Our Story Pachacuti

Our Story

The roots of Pachacuti lie high in the Andes. Our fashion stems from the creativity, skills, traditions and heritage of artisans whose textile heritage spans millennia.

HANDWOVEN SINCE 1992

Our story is one of collaboration, preservation, transformation and reinterpretation.
Our story begins in 1992, 500 years since Columbus arrived in the Americas. A year
when indigenous peoples worked together to reassert their identity, recover their
cultural heritage and restructure their future based on their past.

Weaving is a communication system, a way of holding knowledge, a cultural exchange and
an economic opportunity. It is about relationships and the handing down of knowledge,
between mother and daughter, within the community, with other artisans, with the
fibre itself.

PACHA MEANS BOTH
EARTH AND TIME.

Pachacuti (pa-cha-coo-tee) comes from the Quechua language and means:
The turning around of time, the start of a new era, a world turned upside-down.
Our founder Carry Somers firmly believes that we can do business differently. She chose Pachacuti for our name because it describes our mission as a force for positive change in the global fashion industry and our endeavour to reverse long-standing inequalities. And so Carry began an exchange.
This exchange was different than what had gone before, with a foundation built on respect for the designs and skills of the artisans. In addition, it reflected high regard for their cultural heritage and an appreciation of the raw materials and the wider natural environment where they grow.
Our Story Pachacuti

OUR CORE BELIEF IN SUSTAINABILITY AND FAIR TRADE BUSINESS

During a research trip to Ecuador in 1990 for an MA in Native American studies, Carry was shocked the see the exploitation of artisans by intermediaries. Consequently, she decided to return to Ecuador to work with two co-operatives that had both experienced arson attacks. Soon, in a matter of months, the positive impact of her actions on producers was evident, and their children started going to school for the first time. She gave up her planned PhD and so Pachacuti was born. Carry believes she was the first person to put the words fair trade and fashion together.
Following the Rana Plaza factory collapse in Bangladesh, Carry was inspired to take action. Along with co-founder Orsola de Castro, they created Fashion Revolution, a global coalition calling for fundamental reform of the fashion supply chain.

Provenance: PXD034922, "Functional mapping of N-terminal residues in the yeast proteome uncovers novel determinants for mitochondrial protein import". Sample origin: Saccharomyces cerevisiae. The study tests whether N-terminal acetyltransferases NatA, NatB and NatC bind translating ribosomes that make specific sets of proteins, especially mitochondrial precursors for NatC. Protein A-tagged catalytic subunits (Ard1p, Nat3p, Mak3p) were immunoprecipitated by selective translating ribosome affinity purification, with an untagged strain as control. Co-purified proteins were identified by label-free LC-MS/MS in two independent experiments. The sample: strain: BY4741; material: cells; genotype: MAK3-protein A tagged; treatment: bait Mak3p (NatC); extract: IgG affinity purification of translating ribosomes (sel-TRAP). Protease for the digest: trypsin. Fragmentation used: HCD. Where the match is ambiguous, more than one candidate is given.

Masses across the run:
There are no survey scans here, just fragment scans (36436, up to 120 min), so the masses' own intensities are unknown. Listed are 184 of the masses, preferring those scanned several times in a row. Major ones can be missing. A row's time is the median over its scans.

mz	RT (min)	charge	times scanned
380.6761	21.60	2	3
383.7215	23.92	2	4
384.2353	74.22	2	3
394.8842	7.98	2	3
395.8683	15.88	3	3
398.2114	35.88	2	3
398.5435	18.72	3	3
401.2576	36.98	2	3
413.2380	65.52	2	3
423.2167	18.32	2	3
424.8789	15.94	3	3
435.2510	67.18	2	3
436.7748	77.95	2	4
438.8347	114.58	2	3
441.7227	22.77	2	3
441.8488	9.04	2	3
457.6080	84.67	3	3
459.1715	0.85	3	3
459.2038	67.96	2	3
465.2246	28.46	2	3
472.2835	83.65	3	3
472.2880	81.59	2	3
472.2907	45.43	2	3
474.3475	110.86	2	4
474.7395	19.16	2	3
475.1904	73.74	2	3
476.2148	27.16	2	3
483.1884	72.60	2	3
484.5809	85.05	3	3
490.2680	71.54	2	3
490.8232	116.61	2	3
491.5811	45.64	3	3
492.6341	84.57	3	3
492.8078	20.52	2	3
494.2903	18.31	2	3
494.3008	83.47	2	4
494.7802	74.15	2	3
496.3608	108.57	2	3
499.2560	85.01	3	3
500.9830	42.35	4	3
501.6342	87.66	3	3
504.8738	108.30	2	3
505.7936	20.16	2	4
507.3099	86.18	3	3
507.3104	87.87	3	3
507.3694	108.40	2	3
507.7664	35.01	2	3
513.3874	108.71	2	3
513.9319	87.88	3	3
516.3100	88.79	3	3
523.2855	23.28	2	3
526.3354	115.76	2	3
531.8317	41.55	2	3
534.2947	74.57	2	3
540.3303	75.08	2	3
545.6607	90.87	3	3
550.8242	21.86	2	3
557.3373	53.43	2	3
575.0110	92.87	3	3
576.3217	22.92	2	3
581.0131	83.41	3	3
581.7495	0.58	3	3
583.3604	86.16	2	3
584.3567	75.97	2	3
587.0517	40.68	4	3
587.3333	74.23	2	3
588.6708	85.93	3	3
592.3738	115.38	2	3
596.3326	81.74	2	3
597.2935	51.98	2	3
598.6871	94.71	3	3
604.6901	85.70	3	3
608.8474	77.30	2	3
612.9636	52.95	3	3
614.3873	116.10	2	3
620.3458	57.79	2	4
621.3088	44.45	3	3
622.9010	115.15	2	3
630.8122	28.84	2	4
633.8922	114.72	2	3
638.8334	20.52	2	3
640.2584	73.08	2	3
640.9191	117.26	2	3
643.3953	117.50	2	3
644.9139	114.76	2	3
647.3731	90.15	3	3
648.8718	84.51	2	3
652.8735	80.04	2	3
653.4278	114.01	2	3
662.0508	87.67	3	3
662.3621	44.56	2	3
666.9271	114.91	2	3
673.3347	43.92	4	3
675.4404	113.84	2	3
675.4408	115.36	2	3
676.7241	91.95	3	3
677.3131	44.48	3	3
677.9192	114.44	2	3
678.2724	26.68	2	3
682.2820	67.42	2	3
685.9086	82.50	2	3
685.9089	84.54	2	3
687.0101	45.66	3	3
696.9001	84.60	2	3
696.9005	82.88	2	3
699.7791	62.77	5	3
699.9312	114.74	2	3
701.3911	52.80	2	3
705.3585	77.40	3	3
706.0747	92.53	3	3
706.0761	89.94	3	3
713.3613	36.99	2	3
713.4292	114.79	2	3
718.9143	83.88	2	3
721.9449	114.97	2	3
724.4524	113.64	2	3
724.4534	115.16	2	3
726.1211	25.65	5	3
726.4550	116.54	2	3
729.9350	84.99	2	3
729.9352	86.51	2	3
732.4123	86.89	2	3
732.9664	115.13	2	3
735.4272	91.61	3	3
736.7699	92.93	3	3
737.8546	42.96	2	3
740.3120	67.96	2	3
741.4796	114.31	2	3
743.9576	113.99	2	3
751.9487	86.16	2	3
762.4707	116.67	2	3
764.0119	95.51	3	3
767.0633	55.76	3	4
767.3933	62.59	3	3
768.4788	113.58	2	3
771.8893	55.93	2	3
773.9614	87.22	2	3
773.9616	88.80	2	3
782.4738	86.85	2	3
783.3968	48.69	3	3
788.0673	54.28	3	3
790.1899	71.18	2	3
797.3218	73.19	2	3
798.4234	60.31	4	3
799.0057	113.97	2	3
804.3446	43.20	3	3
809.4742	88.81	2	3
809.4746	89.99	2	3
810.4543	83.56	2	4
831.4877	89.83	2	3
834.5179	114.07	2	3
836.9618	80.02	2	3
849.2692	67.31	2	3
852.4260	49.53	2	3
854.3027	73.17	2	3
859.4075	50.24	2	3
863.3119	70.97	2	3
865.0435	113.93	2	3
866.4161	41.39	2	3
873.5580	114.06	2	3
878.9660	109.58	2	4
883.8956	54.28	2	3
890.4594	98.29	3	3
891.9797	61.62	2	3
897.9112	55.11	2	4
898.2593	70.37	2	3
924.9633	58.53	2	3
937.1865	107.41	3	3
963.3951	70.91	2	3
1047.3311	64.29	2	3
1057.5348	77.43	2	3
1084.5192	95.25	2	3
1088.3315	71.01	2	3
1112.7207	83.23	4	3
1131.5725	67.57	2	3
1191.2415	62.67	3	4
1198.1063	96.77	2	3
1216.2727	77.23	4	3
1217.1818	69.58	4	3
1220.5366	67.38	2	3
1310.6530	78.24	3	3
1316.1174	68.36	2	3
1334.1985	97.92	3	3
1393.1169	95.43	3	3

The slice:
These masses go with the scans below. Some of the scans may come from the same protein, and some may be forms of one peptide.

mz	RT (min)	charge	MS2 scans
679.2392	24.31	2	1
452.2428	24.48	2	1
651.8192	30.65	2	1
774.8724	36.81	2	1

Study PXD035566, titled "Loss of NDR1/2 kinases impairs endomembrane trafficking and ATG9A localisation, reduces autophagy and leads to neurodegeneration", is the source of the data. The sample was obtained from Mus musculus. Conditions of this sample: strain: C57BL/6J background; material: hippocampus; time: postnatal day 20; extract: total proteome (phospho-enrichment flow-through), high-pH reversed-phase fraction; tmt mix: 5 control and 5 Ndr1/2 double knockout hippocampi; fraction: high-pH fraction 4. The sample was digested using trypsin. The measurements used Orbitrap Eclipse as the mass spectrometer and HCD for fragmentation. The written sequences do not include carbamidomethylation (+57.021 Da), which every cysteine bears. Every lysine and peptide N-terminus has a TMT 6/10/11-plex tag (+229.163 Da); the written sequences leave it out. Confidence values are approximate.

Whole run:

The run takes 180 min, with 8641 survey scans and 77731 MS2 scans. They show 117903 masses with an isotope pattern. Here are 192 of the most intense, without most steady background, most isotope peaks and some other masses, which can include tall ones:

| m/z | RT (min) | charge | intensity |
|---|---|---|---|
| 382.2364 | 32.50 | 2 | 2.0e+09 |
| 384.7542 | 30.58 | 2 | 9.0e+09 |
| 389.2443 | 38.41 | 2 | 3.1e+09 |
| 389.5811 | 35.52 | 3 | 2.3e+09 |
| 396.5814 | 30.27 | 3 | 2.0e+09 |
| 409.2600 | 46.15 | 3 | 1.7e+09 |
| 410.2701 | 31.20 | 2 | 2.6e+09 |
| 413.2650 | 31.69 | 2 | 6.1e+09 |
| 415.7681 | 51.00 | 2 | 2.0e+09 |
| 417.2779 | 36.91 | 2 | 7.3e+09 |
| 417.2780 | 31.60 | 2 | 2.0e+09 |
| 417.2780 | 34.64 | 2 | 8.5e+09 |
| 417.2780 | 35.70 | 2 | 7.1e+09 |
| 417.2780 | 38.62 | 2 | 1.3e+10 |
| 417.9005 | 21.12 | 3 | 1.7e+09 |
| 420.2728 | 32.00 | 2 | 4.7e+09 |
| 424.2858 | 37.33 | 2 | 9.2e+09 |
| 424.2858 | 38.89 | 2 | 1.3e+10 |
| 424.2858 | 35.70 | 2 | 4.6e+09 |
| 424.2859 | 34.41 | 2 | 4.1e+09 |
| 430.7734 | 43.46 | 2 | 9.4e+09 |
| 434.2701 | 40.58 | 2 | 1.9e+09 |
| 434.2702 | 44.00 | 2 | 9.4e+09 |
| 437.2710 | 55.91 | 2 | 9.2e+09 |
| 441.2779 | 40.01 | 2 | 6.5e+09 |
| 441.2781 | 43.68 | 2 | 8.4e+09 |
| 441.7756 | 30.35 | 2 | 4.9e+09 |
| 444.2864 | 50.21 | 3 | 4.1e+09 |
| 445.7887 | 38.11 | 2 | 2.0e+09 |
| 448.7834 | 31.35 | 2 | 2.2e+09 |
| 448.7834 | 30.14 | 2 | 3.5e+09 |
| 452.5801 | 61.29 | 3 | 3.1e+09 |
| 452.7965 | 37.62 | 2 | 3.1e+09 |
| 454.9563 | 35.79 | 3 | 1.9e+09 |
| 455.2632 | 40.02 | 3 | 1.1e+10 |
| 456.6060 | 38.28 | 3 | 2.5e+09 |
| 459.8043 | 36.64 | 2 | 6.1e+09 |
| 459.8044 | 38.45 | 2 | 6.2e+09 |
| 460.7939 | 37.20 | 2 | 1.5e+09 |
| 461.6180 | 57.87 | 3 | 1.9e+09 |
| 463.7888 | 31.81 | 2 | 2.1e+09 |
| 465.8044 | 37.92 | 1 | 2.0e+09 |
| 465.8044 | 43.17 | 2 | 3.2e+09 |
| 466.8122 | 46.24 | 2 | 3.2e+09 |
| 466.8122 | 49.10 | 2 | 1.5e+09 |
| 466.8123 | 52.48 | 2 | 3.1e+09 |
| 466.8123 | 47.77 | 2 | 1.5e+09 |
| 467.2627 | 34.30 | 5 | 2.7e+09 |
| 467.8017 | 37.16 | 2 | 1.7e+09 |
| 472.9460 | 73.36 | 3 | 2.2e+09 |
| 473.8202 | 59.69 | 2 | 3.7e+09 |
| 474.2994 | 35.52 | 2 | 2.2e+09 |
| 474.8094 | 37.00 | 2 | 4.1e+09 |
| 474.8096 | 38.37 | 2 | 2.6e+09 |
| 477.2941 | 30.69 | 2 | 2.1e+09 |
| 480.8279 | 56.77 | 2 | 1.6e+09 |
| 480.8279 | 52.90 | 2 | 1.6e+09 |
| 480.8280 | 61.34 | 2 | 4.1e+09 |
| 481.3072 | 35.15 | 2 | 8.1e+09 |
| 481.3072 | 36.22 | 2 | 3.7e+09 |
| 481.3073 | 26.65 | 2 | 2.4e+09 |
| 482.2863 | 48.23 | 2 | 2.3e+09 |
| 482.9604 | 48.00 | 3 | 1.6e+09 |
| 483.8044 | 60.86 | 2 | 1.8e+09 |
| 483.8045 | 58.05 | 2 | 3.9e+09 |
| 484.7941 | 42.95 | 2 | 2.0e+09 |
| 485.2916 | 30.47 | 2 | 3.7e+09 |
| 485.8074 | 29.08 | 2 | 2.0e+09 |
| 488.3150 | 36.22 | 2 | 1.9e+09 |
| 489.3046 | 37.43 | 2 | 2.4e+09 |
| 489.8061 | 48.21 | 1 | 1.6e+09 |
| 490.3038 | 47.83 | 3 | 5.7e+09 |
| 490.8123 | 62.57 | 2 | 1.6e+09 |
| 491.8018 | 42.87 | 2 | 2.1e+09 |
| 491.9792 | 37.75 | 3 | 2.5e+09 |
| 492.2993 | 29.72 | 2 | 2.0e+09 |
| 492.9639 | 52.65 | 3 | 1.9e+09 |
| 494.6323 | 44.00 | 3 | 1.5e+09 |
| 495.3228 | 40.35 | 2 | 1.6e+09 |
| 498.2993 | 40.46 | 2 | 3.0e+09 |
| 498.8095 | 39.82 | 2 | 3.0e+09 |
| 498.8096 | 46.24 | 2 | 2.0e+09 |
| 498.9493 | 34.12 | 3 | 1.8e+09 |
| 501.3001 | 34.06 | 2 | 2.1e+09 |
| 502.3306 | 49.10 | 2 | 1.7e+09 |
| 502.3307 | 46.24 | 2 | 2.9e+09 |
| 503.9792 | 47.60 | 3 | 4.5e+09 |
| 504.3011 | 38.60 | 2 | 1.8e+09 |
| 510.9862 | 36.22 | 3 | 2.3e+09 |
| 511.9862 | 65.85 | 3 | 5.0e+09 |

Carry was inspired to act after the Rana Plaza factory collapse in Bangladesh.  Alongside co-founder Orsola de Castro, she created Fashion Revolution, a global coalition calling for systemic reform of the fashion supply chain.
Our Story Pachacuti

A TRACEABLE NARRATIVE

Therefore, Pachacuti became a trailblazer in an industry built upon secrecy and injustice. Following the Rana Plaza factory collapse in Bangladesh and the climate change emergency, major brands have begun to take transparency and sustainability issues more seriously. But progress is slow. For example, commitments are vague, and responsibility does not  reach down the supply chain to those who weave the fabric, tan the leather, or grow and spin the fibres.

Pachacuti has been a pioneer of radical transparency in the fashion supply chain. We believe that transparency is the first step towards a new culture. A culture of openness and accountability. More importantly, a culture of responsibility and trust.

Our Story Pachacuti
Our Story Pachacuti
GPS locations of Pachacuti’s hat weavers.
(Azuay, Ecuador)
Our Story Pachacuti
GPS locations of Pachacuti’s straw producers.
(Manabi, Ecuador)

Our commitment

1.

We worked on the pilot project of the Sustainable Fair Trade Management System, and in 2009 became the first company in the world to have its entire supply chain fair trade certified.

 

2.

We piloted the EU Geo Fair Trade project. It traced the journey of our Panama hats from the straw grown in the coastal cloud forest to the houses of our hat weavers, using GPS mapping. Annually, we collected 60 social, environmental and economic indicators. Accordingly, we used these to measure the impact of our business practices. Not just on the environment but on our producers, their families and communities. In addition, we measured the amount of water and energy used in making our products.

3.

We are proud to have been the first brand certified under the World Fair Trade Organisation’s (WFTO) Fair Trade Guarantee System.

Only 37% of our producers have completed primary education. So we had to devise new, visual ways to assess our impact on alleviating poverty. The tools we developed have been used by many organisations all over the world.

DOING THINGS DIFFERENTLY
IS PART OF OUR DNA.

We exist to change fashion.

Fashion that works for the powerless, and not just the powerful. Fashion that works for people. Fashion that works for biodiversity, for ecosystems, for forests, for animals, for soil, and for oceans.

Above all, to do things differently requires the creation of a sustainable and fair system. One that does not fuel climate change or feed on the exploitation of others. And one that is not built on the abuse of human rights.

TO DO THINGS DIFFERENTLY MEANS PACHACUTI

The word Pachacuti translates as ‘to remake the world’.

A new mindset.

A new era, interwoven with respect for culture, craftsmanship, human rights and preserving the environment.

A new system.

A new way of working.

And a new beginning.

It translates as ‘to remake the world’.

A new mindset.
A new era interwoven with respect
for culture, craftsmanship and human rights
and the preservation of the environment.
A new system.
A new way of working.
A new beginning.

Our Story Pachacuti